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Piano sight-reading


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#16 Misterioso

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Posted 17 December 2018 - 17:55

It doesn't sounds like any of the common forms of synaesthesia, but there are over 80 known types and some are rare.  But really, it doesn't matter what we label it, the pupil has Problem X and is under medical supervision for a number of things including X.  We don't need to re-diagnose smile.png

The only time the name might actually matter is if AB want a 'label' rather than a description of the problem, when it comes to assessing how they can meet his needs - but I'd hope that 'what the problem is [and how can we work around it]' will be of more importance than 'what's the problem called'.

 

Thanks, Maizie, for your very practical post. Unfortunately, it doesn't list synaesthesia under the special needs section of AB's website, so - if I can get a clearer picture of how it affects him, and a letter from a suitable person - I will have to contact them direct. Thank you to all for the feedback.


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#17 Banjogirl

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Posted 17 December 2018 - 18:02

 

It doesn't sounds like any of the common forms of synaesthesia, but there are over 80 known types and some are rare.  But really, it doesn't matter what we label it, the pupil has Problem X and is under medical supervision for a number of things including X.  We don't need to re-diagnose smile.png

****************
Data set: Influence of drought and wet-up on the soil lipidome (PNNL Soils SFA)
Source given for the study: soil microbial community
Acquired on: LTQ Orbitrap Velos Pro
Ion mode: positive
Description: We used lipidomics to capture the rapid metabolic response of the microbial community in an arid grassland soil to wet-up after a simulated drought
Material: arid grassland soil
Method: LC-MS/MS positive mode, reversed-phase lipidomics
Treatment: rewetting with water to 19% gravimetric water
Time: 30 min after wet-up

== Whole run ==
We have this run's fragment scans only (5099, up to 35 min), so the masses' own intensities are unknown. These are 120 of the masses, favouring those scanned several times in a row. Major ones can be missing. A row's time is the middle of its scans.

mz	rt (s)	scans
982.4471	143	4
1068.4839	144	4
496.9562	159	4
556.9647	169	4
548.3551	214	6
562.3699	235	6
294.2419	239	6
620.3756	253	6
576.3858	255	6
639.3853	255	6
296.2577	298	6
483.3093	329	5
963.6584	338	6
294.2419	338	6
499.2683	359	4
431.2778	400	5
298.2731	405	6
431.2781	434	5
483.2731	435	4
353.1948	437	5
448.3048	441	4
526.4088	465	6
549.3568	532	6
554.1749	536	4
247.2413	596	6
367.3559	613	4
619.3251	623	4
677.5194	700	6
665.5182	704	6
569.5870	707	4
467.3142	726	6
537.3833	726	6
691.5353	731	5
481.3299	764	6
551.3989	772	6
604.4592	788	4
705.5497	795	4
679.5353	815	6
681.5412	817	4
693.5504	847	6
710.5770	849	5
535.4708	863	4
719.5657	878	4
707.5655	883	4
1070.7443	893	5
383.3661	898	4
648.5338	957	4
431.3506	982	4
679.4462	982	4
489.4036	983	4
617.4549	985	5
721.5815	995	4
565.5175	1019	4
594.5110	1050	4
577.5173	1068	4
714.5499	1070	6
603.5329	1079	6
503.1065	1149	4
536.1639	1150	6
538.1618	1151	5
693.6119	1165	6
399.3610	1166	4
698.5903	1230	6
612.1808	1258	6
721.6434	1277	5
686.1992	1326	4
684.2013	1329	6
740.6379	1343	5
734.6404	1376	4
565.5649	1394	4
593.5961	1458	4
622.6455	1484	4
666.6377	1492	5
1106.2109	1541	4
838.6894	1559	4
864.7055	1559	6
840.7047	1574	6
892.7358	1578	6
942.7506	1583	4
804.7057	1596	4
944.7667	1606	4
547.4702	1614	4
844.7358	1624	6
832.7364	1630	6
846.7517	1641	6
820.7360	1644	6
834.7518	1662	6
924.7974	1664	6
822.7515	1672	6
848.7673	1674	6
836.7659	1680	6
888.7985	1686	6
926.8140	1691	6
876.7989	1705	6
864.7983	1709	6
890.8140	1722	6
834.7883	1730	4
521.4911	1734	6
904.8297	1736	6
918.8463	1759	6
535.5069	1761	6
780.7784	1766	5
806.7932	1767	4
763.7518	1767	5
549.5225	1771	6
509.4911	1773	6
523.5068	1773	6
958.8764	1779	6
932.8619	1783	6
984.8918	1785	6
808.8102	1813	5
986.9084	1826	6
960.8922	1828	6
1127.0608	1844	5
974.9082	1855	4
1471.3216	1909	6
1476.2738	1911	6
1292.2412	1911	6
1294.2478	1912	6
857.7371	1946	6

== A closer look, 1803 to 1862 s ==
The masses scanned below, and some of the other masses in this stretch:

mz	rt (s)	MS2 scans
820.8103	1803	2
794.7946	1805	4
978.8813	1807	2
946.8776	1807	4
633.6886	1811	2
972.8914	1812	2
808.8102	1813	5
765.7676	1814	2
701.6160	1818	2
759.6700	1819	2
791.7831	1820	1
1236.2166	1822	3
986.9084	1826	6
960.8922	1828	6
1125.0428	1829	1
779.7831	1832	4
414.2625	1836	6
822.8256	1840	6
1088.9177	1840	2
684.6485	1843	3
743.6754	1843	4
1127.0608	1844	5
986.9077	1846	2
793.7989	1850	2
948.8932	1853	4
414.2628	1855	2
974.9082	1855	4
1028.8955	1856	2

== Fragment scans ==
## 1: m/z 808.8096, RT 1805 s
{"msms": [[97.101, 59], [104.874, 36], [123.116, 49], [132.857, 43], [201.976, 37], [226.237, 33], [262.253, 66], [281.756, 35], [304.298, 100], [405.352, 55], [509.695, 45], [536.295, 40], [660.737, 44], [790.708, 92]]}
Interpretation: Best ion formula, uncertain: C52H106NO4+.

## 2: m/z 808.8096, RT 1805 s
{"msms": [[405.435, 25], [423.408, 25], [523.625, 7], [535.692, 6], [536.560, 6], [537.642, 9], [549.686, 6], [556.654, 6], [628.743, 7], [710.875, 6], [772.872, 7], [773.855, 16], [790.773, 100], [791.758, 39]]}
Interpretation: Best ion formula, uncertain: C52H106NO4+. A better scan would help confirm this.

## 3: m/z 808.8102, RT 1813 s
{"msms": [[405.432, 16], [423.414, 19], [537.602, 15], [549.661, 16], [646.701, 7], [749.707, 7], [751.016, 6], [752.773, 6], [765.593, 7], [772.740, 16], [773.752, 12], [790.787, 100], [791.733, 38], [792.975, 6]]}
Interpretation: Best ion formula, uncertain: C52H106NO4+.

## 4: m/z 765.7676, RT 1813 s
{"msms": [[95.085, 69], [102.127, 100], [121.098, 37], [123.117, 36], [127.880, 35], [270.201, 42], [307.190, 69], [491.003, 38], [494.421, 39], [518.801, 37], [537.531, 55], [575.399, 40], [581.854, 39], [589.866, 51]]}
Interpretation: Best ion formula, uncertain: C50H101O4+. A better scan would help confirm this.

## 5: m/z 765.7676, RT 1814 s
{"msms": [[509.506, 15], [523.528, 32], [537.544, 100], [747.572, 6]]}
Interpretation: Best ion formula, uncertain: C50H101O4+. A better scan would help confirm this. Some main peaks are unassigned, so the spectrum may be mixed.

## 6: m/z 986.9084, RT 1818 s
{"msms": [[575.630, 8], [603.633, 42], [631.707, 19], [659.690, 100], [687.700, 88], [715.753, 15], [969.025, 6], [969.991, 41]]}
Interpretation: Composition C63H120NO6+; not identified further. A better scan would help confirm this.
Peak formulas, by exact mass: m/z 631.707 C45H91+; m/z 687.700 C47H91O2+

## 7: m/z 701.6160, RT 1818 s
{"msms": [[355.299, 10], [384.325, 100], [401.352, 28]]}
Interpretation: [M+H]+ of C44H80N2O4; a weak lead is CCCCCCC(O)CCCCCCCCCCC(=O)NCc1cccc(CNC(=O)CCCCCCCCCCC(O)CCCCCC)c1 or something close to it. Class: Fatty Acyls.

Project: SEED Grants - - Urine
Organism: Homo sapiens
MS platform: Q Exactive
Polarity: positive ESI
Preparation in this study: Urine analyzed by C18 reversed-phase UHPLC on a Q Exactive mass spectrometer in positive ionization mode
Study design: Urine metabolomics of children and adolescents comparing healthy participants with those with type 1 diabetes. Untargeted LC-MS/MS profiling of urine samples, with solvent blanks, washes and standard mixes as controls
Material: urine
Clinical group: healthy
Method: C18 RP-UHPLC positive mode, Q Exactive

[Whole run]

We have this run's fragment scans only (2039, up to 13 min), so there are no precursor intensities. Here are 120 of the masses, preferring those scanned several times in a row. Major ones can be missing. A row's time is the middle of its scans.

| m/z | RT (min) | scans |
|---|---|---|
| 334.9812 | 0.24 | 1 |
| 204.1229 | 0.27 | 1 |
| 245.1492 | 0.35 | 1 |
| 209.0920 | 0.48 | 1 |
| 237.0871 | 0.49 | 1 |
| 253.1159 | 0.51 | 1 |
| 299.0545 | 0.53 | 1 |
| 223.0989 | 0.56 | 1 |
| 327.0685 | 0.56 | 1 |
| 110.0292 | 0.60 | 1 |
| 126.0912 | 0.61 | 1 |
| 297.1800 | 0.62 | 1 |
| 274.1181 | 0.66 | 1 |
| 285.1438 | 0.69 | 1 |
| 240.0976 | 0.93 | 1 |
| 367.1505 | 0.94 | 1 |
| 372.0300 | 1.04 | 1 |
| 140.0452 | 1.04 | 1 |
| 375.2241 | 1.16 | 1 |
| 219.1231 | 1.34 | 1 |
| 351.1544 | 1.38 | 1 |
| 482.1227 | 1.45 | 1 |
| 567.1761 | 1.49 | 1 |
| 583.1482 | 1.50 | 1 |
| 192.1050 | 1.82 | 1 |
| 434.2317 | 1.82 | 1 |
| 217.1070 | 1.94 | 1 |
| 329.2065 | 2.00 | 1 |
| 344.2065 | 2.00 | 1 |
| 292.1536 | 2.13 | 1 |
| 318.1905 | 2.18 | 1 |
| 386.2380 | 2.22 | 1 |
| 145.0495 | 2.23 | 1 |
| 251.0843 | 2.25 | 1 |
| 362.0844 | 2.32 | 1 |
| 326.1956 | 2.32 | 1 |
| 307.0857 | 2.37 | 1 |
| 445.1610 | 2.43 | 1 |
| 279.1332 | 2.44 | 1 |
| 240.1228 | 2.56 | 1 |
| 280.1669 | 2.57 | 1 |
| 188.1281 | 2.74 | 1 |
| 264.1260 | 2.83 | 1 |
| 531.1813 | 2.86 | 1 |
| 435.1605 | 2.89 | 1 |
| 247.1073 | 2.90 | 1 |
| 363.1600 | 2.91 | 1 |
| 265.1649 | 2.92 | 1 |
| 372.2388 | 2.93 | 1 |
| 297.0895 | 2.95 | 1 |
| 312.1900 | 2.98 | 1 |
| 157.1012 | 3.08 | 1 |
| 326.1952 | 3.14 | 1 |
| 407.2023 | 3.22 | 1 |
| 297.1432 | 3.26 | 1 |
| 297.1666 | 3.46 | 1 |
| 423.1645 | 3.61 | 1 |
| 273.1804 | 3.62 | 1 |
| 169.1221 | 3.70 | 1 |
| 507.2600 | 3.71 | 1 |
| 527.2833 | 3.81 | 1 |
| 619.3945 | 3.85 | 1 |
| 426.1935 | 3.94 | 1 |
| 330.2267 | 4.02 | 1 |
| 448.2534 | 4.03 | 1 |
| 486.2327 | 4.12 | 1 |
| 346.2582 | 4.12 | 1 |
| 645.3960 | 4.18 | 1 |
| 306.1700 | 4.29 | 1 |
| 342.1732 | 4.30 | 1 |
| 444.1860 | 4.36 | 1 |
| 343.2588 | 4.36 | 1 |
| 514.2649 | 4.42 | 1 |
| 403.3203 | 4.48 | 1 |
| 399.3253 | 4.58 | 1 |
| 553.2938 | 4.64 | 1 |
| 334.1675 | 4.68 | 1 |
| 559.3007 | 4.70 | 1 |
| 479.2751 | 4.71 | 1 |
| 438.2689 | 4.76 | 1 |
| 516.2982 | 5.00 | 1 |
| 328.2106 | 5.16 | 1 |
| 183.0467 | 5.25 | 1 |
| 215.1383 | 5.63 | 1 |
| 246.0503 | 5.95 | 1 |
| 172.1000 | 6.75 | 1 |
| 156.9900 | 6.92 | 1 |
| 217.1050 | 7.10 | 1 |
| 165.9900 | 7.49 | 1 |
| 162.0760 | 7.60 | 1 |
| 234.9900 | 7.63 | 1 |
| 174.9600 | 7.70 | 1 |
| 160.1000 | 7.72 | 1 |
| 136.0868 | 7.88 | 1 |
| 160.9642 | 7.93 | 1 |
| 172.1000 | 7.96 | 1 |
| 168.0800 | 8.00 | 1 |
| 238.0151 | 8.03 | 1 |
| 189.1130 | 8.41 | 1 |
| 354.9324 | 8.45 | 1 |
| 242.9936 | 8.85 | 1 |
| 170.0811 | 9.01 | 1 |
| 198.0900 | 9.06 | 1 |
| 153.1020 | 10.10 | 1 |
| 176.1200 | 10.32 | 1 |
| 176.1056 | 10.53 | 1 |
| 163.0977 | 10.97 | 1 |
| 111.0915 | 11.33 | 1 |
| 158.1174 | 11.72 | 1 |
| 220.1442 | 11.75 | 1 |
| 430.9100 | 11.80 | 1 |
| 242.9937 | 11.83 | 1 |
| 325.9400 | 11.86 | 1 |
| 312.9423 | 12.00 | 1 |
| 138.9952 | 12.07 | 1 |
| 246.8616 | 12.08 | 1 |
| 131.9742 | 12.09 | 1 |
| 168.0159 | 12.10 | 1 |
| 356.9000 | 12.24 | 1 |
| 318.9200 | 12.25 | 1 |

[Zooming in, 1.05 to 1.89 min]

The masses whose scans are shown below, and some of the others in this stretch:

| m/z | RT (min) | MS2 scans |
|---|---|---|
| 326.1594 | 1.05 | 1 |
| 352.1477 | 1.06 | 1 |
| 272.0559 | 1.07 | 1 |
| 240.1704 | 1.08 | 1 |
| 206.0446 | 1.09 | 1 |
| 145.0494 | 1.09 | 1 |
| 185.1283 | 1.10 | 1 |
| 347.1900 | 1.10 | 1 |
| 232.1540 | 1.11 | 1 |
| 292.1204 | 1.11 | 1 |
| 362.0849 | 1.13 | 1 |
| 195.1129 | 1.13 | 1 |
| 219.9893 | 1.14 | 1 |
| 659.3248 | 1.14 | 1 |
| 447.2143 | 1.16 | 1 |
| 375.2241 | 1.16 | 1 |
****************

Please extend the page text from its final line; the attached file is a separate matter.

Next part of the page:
The only time the name might actually matter is if AB want a 'label' rather than a description of the problem, when it comes to assessing how they can meet his needs - but I'd hope that 'what the problem is [and how can we work around it]' will be of more importance than 'what's the problem called'.

 

Thanks, Maizie, for your very practical post. Unfortunately, it doesn't list synaesthesia under the special needs section of AB's website, so - if I can get a clearer picture of how it affects him, and a letter from a suitable person - I will have to contact them direct. Thank you to all for the feedback.

 

 

I guess that's because it isn't usually seen as a problem. Mine is certainly life enhancing, rather than being a special need.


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#18 jenny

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Posted 18 December 2018 - 22:16

I'm pretty sure that the condition described in the original post is an 'eye migraine'. I get them from time to time and they last for around 20 minutes and then disappear. For the first time recently, I had one while I was teaching, which did make reading the music quite difficult for a while!  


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#19 Latin pianist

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Posted 19 December 2018 - 07:42

It could be but I read it as a condition that was there all the time . You would be unlucky to have an eye migraine during your exam.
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#20 Misterioso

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Posted 19 December 2018 - 15:49

It could be but I read it as a condition that was there all the time . You would be unlucky to have an eye migraine during your exam.

 

Yes, I believe it is there most of the time, but intermittently. As far as I know, it has been diagnosed as synaesthesia. I will have to ask some more questions after Christmas.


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